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Google Earth will support all Chromium browsers, including Microsoft Edge

What you need to know

  • Google Earth will support all Chromium-based browsers going forward.
  • Google Earth previously only used Native Client technology, which is exclusive to Google Chrome.
  • Google Earth does not work on the preview versions of Microsoft Edge right now.

Google Earth will work on all Chromium-based browsers in the future, including the Chromium-based versions of Microsoft Edge. Multiple Google services have either not worked or shown prompts telling users to switch away from Microsoft Edge recently. Google Meet stopped working on Microsoft Edge in April, though Google clarified that they plan to support the new version of Microsoft Edge in the future.

A blog post discussing Google Earth (via MSPU) explains that Google Earth original ran using Native Client technology, which is exclusive to Google Chrome. Google is adding support for WebAssembly for Google Earth, which will allow the service to work across different browsers.

The Chromium-based browsers—including Chrome, the forthcoming version of Edge, and Opera—all offer support for WebAssembly (some with multi-threading, others without). Once the new version of Edge based on Chromium ships, apps in WebAssembly will work as well in Edge as they do in Chrome."

Though Google states that the upcoming version of Microsoft Edge will be able to use Google Earth, the developer version of the browser still can't run it. It seems that users may have to wait until the new version of Edge is publicly released to use certain Google services.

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Sean Endicott
Sean Endicott

Sean Endicott is the news writer for Windows Central. If it runs Windows, is made by Microsoft, or has anything to do with either, he's on it. Sean's been with Windows Central since 2017 and is also our resident app expert. If you have a news tip or an app to review, hit him up at sean.endicott@futurenet.com.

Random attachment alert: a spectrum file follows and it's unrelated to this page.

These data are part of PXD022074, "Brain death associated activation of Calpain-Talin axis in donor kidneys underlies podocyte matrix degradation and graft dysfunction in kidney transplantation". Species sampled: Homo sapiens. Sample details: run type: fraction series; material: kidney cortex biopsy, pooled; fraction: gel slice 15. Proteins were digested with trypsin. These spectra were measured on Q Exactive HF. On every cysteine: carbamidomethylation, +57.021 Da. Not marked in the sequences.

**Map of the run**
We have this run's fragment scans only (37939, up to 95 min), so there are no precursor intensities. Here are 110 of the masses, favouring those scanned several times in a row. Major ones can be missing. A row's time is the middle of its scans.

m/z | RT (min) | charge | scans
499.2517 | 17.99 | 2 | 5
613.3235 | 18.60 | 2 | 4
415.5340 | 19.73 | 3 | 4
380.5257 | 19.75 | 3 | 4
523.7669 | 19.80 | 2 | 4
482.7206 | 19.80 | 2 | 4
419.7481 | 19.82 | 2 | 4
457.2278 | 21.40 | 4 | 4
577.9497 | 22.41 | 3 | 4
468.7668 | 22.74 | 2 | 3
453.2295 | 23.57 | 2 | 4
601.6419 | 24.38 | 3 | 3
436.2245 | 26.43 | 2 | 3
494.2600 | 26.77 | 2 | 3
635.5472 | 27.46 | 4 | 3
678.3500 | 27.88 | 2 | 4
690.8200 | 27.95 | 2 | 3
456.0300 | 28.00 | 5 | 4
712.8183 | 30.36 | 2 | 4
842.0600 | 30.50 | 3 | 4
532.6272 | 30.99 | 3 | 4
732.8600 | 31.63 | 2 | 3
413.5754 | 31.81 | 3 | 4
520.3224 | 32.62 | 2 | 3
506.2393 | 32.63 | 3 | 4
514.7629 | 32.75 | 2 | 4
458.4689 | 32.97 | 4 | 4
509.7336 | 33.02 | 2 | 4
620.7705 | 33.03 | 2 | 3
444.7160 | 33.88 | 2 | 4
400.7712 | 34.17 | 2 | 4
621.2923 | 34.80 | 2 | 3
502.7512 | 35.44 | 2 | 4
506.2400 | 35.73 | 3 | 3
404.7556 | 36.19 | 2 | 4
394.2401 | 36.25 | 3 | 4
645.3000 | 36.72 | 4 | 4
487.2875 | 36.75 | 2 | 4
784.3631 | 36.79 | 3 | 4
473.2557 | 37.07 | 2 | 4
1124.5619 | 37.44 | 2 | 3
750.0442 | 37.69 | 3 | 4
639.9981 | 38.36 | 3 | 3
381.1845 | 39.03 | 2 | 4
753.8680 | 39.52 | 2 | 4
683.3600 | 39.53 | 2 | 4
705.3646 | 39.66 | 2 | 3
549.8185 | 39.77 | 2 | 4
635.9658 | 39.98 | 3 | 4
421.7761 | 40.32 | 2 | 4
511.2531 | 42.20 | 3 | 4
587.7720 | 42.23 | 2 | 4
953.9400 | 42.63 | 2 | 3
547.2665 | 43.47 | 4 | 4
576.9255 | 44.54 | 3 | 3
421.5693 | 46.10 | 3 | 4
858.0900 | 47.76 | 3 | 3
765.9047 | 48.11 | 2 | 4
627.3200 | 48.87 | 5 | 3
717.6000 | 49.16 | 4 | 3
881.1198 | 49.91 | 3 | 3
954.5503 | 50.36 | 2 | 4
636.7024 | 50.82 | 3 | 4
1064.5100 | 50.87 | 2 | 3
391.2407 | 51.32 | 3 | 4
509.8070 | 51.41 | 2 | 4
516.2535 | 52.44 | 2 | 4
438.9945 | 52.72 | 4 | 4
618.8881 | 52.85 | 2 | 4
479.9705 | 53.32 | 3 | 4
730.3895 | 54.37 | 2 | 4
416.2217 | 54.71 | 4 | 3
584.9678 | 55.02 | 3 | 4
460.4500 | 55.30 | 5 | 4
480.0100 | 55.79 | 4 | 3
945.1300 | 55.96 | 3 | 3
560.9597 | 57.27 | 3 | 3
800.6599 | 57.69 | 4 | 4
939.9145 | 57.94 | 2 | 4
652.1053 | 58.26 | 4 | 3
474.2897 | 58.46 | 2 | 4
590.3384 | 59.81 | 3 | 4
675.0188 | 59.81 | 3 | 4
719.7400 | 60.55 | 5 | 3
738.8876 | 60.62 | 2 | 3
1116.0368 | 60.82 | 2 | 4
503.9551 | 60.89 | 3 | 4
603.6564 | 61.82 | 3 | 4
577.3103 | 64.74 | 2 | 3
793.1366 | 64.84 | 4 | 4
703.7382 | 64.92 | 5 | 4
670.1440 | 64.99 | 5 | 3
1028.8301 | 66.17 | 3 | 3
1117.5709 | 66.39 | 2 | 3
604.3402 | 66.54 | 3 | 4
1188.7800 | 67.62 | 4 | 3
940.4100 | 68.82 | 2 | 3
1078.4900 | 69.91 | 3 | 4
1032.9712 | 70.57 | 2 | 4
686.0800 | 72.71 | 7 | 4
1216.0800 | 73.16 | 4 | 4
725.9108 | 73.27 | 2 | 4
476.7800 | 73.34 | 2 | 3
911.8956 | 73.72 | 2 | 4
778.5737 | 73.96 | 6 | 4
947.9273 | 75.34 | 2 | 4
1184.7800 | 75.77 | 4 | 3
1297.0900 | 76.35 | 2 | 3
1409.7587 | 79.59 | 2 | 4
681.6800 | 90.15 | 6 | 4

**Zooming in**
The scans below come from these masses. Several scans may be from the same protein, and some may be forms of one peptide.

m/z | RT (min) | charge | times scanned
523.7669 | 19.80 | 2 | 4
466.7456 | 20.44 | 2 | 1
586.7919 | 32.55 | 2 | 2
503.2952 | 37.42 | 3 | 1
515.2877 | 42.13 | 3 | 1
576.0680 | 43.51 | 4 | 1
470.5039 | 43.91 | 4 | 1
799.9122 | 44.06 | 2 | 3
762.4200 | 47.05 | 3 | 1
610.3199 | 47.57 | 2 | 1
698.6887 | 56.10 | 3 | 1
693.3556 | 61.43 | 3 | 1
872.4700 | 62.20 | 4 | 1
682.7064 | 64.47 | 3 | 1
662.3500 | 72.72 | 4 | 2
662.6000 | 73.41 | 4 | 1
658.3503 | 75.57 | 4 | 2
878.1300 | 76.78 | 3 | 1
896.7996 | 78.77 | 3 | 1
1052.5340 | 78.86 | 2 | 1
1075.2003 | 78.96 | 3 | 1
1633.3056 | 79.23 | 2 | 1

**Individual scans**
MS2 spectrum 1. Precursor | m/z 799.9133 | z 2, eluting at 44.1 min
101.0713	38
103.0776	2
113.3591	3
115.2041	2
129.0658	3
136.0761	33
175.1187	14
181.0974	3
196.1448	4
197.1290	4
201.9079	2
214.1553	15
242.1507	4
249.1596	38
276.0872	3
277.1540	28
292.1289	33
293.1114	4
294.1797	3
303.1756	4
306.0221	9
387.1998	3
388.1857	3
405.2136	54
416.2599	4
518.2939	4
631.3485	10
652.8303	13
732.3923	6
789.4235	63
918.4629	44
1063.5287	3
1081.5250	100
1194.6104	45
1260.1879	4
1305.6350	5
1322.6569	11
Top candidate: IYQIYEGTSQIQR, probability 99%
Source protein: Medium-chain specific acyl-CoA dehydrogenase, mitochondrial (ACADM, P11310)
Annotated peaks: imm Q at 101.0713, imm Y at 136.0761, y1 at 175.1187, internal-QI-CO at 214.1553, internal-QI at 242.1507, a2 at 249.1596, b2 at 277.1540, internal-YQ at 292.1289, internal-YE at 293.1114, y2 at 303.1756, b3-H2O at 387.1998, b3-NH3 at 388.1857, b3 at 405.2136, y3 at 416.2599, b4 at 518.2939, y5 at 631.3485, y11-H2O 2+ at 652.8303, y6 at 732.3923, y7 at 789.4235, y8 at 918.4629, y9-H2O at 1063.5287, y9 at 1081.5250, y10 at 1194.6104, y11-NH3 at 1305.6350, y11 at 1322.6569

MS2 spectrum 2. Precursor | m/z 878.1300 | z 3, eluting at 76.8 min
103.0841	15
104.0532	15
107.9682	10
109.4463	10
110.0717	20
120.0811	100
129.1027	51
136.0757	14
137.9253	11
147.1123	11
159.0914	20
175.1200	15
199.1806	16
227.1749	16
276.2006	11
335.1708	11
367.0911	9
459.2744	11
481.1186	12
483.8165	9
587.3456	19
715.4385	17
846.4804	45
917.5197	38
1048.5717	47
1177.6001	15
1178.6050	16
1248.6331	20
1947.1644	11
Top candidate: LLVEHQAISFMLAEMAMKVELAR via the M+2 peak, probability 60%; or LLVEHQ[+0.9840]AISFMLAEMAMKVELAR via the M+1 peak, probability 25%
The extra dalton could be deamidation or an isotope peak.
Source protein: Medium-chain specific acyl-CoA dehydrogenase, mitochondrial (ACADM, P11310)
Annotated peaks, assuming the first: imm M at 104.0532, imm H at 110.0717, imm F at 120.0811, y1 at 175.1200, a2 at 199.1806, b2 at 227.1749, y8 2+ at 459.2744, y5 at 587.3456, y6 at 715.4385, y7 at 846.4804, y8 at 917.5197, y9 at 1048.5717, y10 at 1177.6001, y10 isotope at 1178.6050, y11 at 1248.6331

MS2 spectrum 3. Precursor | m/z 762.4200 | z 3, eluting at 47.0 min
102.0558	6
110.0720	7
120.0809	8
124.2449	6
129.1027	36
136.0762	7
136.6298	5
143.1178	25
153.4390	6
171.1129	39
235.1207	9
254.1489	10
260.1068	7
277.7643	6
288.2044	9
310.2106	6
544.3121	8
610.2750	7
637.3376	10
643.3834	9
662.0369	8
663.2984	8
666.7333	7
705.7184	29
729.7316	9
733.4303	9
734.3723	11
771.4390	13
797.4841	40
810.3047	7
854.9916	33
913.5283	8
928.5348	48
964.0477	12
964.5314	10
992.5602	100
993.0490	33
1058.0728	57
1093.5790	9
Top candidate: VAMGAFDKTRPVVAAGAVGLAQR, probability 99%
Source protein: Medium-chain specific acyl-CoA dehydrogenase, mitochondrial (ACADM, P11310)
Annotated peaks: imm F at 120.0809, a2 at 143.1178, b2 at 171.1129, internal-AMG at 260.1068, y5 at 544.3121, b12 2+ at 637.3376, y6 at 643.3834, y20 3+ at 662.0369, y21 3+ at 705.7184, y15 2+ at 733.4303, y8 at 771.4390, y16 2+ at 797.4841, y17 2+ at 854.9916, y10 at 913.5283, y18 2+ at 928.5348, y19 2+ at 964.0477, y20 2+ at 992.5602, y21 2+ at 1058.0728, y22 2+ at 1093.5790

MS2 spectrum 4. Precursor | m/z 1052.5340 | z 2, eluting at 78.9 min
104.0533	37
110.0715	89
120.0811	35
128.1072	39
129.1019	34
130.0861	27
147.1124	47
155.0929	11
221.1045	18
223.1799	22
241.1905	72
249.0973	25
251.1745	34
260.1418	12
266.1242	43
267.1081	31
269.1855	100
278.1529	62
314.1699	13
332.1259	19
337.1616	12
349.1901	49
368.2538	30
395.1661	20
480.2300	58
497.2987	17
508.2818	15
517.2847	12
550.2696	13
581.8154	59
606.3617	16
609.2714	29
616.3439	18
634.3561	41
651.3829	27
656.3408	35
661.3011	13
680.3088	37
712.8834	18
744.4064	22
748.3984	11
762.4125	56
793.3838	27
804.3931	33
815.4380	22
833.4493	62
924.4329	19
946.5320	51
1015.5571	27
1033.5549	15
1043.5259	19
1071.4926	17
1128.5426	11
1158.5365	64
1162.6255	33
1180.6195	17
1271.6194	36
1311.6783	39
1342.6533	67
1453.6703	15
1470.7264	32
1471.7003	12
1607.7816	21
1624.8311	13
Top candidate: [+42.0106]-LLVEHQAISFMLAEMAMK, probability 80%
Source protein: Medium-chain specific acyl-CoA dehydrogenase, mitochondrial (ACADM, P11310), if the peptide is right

6 Comments
  • This more technical post indicates that the new Edge will be as good as Chrome. And that today, even some Chrome versions (32bit) have issues with the new Earth web assembly. https://web.dev/earth-webassembly/ It does suggest that the development Edge does run Earth ok. (it does - from here https://earth.google.com/web/?beta=1) It's good that Google is retiring it's proprietary implementation of Earth and making it use standard technologies and great that Edge users will soon be able to experience that.
  • The more we all push towards the standard, the better we will be in the future. There will be less monopoly and more choices for consumers.
  • Quite the opposite. We've already got a monopoly (Chromium), and now it's only getting worse.
  • Unfortunately so true, of course they will "accidently" break their sites so that they won't work on Chredge and it will be months before it is fixed.
  • Google will say this now, then every now and then something will break in only non-Chrome, Chromium browsers, and Google will wait and then eventually make a statement saying it was an accident and that they're fixing it, and in the meantime, every time you visit any of their websites, they'll obnoxiously spam you with their "Switch to Chrome" pop-ups, rinse and repeat, over and over, and every single time this happens, some users will get fed up and switch to Chrome, ever-growing their already-existing monopoly. We've seen it before, and we'll see it again, until governments actually start doing something about it. Microsoft never should've adopted Chromium. They should've either stuck with EdgeHTML and open-sourced it, or they should've adopted Firefox's engine instead. Now Google owns the World Wide Web.
  • And we know Google would......WILL, do some unethical stuff like that.